I find the scripture to teach that we are created holy in Christ Jesus being set apart for the good works that are in Him. This creation is the spirit birth and I know we all agree that it is accomplished by grace through faith. I find we must first be made holy, or sanctified, before we can even hope to do these good works. If we then are created holy by God what holiness could we seek to attain and by what means could we hope to attain it? If we become profane through sin then we are reestablished only by grace through faith. Given that even our righteousness is as filthy rags before the Lord how could we ever hope to be sacred if not by His grace alone?

I do consider that our life is progressively redeemed through the good works that we do in Christ. I understand this to be the consequence of walking in the Spirit and a reflection of His power and glory, not our own. We are found holy only in Christ and we are only in Christ by the grace of God through our faith in Him.

1/13/2008 09:15:00 AM  
Blogger Mrs Zeke said...

My Dearest KC, I really don't understand the question so I really don't know how to respond but I am sure you know what your talking about!

And I know you know I don't know what you know that others know.

Be loved

1/13/2008 02:35:00 PM  
Anonymous Gordon Cloud said...

KC, I think the key to this point is distinguishing between the three parts of man: body, soul, and spirit.

The part of man that is saved is sanctified by God. I tend to believe that this is the soul. Others say it is the spirit and that is not something over which I will part hairs with them. The part of man that is saved is set apart by God and sealed by His Spirit until the day of redemption. This is entirely by His grace and for His glory.

The remaining parts of man still contend with the pull of the world and the sin nature. We must make the choice to submit these areas of our life to God, thus, sanctifying ourselves from the world for God's glory. We do this because He has first saved us, so I guess in a sense we could still say that grace is the cause of this progressive sanctification, but the fact remains that it is our choice whether we walk in the light or in darkness, in the spirit or in the flesh (or any biblical analogy that you prefer).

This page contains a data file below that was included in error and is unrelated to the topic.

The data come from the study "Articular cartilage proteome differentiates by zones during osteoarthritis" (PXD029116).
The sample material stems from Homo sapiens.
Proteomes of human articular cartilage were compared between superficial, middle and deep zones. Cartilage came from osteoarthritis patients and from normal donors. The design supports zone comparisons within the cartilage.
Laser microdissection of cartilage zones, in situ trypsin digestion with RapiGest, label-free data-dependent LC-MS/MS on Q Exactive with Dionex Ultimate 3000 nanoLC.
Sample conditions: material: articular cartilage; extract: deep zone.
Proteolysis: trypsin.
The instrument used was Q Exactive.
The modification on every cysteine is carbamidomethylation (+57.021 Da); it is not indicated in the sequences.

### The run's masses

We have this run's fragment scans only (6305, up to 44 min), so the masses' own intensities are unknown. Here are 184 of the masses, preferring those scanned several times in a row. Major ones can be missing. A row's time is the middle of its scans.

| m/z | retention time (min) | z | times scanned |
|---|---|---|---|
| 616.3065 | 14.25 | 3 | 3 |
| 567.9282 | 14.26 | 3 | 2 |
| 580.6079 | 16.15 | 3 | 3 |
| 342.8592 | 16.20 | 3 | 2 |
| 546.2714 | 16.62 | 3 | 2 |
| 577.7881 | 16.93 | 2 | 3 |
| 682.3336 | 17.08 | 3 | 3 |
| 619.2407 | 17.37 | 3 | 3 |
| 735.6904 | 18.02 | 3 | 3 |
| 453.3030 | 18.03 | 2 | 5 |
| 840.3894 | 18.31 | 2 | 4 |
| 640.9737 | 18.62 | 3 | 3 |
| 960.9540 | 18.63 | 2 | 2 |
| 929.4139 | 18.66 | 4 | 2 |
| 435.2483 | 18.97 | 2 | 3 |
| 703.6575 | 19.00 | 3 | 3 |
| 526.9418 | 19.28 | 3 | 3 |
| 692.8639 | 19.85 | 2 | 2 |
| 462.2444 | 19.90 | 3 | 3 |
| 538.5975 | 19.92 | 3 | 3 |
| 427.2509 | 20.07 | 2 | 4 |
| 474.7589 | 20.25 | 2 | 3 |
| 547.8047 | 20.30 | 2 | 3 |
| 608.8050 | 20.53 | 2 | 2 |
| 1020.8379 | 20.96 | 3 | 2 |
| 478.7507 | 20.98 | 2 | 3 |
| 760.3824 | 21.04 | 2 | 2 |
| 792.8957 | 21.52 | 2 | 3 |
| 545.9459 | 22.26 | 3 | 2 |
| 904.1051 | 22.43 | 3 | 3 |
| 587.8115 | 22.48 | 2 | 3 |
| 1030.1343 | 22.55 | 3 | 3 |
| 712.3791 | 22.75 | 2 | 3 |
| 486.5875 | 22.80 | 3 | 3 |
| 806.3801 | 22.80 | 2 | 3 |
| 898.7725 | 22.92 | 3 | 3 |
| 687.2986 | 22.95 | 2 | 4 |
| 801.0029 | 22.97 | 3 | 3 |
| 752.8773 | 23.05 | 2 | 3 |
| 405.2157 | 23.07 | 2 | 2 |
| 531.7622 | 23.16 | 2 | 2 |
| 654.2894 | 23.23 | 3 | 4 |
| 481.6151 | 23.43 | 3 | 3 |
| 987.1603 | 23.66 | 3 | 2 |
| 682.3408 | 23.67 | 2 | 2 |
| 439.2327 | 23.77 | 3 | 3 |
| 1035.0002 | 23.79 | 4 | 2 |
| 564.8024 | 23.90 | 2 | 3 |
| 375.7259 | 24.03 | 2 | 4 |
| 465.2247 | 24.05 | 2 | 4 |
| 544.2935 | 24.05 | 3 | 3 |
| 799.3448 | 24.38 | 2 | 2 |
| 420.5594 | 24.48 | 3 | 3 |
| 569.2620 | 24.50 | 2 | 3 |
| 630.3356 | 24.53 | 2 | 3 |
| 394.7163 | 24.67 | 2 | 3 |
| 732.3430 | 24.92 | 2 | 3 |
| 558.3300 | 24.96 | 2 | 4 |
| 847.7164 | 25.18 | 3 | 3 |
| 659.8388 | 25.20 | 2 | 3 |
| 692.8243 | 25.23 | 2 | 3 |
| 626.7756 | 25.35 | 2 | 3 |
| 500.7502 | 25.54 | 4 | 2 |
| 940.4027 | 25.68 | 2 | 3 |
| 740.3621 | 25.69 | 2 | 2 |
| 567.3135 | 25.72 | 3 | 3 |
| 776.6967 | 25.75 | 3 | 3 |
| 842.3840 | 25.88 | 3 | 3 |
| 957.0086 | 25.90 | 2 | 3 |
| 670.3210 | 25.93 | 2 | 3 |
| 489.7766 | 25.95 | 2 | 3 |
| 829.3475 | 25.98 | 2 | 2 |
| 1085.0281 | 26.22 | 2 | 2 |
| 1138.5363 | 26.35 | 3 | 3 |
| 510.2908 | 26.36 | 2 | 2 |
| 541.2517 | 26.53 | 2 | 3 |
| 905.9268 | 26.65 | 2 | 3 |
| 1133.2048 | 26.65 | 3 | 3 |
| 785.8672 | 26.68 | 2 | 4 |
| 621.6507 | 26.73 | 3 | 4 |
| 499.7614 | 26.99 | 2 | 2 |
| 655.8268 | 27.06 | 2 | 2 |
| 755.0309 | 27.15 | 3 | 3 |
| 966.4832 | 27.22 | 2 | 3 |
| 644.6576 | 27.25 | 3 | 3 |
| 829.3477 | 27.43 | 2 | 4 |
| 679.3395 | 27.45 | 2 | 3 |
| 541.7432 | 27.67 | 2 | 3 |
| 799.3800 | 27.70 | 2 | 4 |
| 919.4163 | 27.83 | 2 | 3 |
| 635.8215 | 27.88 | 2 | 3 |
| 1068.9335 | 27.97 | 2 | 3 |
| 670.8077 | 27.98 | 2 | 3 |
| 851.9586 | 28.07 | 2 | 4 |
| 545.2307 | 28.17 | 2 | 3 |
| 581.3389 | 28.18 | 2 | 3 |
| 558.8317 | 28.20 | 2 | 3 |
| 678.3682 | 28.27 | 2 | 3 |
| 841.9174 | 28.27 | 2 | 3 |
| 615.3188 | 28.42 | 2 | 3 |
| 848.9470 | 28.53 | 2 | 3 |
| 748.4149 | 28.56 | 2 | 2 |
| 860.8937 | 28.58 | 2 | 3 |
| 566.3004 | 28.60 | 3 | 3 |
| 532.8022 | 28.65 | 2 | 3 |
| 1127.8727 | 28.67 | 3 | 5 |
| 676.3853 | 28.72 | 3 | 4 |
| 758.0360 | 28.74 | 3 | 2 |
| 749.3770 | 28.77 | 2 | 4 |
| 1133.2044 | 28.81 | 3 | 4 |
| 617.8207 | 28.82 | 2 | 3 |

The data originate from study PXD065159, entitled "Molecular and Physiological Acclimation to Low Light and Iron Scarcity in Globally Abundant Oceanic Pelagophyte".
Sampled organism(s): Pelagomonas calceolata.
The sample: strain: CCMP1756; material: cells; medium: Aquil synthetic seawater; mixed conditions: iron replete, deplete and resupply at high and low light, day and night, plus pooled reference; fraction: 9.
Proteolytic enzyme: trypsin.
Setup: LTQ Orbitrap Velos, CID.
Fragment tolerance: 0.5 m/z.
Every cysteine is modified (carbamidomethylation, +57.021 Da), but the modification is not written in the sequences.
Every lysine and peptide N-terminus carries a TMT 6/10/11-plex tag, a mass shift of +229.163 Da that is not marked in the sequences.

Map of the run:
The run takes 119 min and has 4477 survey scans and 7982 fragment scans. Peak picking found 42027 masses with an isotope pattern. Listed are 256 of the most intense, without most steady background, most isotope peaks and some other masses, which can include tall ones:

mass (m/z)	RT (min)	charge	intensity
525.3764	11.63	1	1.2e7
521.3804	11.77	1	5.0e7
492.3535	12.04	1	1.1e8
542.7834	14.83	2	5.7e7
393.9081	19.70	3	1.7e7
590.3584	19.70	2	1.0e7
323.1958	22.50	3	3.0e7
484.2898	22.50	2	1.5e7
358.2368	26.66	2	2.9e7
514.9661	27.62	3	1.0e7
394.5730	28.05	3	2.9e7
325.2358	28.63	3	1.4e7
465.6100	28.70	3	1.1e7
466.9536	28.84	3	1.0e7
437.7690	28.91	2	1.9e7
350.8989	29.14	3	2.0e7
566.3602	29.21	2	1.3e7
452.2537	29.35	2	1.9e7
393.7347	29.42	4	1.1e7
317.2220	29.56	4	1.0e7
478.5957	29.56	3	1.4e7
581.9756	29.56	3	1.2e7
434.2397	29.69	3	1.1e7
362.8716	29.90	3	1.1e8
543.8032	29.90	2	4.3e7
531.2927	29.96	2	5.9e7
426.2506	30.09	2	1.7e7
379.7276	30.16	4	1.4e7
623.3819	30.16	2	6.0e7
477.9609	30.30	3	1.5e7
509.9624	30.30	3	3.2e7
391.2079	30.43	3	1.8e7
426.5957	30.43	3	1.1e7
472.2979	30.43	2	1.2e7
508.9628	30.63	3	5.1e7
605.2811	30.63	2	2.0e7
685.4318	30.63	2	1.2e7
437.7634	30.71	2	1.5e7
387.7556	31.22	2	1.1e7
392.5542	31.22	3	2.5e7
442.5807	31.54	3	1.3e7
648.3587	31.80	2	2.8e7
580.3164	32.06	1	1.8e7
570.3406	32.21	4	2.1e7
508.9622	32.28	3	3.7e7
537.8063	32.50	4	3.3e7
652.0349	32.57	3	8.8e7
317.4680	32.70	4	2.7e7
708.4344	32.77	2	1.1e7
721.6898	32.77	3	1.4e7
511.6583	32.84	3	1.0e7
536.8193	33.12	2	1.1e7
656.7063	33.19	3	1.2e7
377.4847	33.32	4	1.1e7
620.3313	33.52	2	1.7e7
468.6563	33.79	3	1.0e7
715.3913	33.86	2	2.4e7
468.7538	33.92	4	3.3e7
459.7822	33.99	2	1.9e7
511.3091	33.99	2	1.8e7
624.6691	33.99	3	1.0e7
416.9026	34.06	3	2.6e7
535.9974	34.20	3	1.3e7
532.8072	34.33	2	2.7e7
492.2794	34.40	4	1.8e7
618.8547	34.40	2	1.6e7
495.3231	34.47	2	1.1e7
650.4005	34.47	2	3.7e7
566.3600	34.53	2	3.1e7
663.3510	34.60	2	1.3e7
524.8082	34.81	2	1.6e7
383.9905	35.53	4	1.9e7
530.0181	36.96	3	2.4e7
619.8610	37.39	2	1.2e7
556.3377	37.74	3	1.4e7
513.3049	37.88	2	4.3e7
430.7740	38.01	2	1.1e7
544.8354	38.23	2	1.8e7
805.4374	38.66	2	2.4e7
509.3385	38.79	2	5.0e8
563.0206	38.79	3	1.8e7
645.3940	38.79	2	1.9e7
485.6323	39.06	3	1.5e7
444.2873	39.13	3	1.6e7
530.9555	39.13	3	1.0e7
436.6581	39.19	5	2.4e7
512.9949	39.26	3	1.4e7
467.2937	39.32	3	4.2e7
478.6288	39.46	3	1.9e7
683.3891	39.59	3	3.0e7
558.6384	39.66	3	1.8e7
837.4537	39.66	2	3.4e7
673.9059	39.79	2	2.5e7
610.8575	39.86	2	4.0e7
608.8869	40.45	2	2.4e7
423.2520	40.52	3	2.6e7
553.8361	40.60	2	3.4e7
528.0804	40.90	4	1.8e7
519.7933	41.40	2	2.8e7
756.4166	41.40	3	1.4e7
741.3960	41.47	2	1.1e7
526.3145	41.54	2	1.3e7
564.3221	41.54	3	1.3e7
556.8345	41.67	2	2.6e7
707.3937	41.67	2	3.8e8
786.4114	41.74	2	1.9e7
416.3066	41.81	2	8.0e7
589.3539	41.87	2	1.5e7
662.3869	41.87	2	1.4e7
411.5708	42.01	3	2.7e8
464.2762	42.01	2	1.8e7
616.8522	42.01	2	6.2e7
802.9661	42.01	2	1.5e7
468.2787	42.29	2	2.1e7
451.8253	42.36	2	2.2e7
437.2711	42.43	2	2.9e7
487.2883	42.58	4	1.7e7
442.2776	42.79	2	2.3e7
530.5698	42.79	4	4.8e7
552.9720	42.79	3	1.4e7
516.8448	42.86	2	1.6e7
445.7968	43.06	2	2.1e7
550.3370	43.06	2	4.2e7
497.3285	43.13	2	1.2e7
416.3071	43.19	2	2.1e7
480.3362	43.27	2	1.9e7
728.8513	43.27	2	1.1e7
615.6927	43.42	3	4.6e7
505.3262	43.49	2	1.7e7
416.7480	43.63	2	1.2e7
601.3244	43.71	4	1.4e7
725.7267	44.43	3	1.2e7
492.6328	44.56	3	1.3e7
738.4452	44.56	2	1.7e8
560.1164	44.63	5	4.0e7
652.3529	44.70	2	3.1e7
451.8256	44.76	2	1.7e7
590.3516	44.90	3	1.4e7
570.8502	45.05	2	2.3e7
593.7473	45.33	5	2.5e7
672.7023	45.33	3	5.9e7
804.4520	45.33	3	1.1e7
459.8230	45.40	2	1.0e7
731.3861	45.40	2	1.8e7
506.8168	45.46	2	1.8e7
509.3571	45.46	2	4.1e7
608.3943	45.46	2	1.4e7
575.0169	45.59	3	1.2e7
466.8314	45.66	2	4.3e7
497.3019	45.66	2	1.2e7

I do not believe that this aspect of sanctification is an attempt on our part to seek sanctification, but is rather a measure of crucifying the flesh so that the holiness of God may be seen in our life.

1/13/2008 03:42:00 PM  
Blogger Bill said...

We can't do anything without his grace, and if we interact with God at all it is by faith.

At least, that's one way to slice it! ;)

Hey, KC. Just wanted to stop by and say hi...

1/14/2008 04:47:00 AM  
Anonymous Anonymous said...

God is the author and finisher of our faith from beginning to end. Hebrews 12:2.

1/14/2008 09:05:00 PM  
Blogger Penless Thoughts said...

KC - Just wanted to tell you how very much I enjoy the discussions you generate here!!! It is so encouraging to me to see and "hear" what others have to say. We can all be so different in our understanding on some points and yet as long as we KNOW HIM!!!!!

1/15/2008 09:46:00 AM  
Blogger Timothy said...

I would politely disagree with Gordon on his last point. I believe we are body and soul (spirit and soul as the same), and both are being sanctified, while the flesh is still as war, God is still working on us. The flesh will die, and the final act of sanctification is the resurrection of the body, reunited with the soul/spirit of man at the Second Coming. Part of sanctification is the mortification of this flesh, dying to sin and living more and more in the Spirit. Jesus came to redeem the complete man, not just the spirit/soul of man.

Gordon, I may just be misunderstanding your view here.

1/15/2008 04:29:00 PM  
Blogger Timothy said...

BTW KC have you noticed that the Protestant Pub is completely down?

1/15/2008 04:30:00 PM  
Blogger Rose~ said...

KC has a new avatar!
Hey KC, Yes, I would agree.

1/16/2008 08:28:00 AM  
Blogger Kc said...

Friends thank so much. I’m so sorry to be so slow responding.

Lady Z it’s just a blessing for me to see your comments no matter what. I may not be able to go into much detail on here but if ever you would like I will be happy to give a better explanation, maybe on the phone. I think it’s about time that we catch up anyway! ;-)

Preacher thanks for sticking this one out. I’ll reply in my next comment. ;-)

Amen Bill and it’s great to see you out and about! I’m really grateful you dropped in!

Ryan I can tell we’re tracking together on this. ;-) There are many prayers here for you brother.

Ms. Susan you’re such an encouragement! I’ve found these discussions such a blessing and I so much appreciate everyone who takes the time and makes the effort to share in their understanding. I’ve “inter-met” some of the most wonderful people in the world through this. ;-)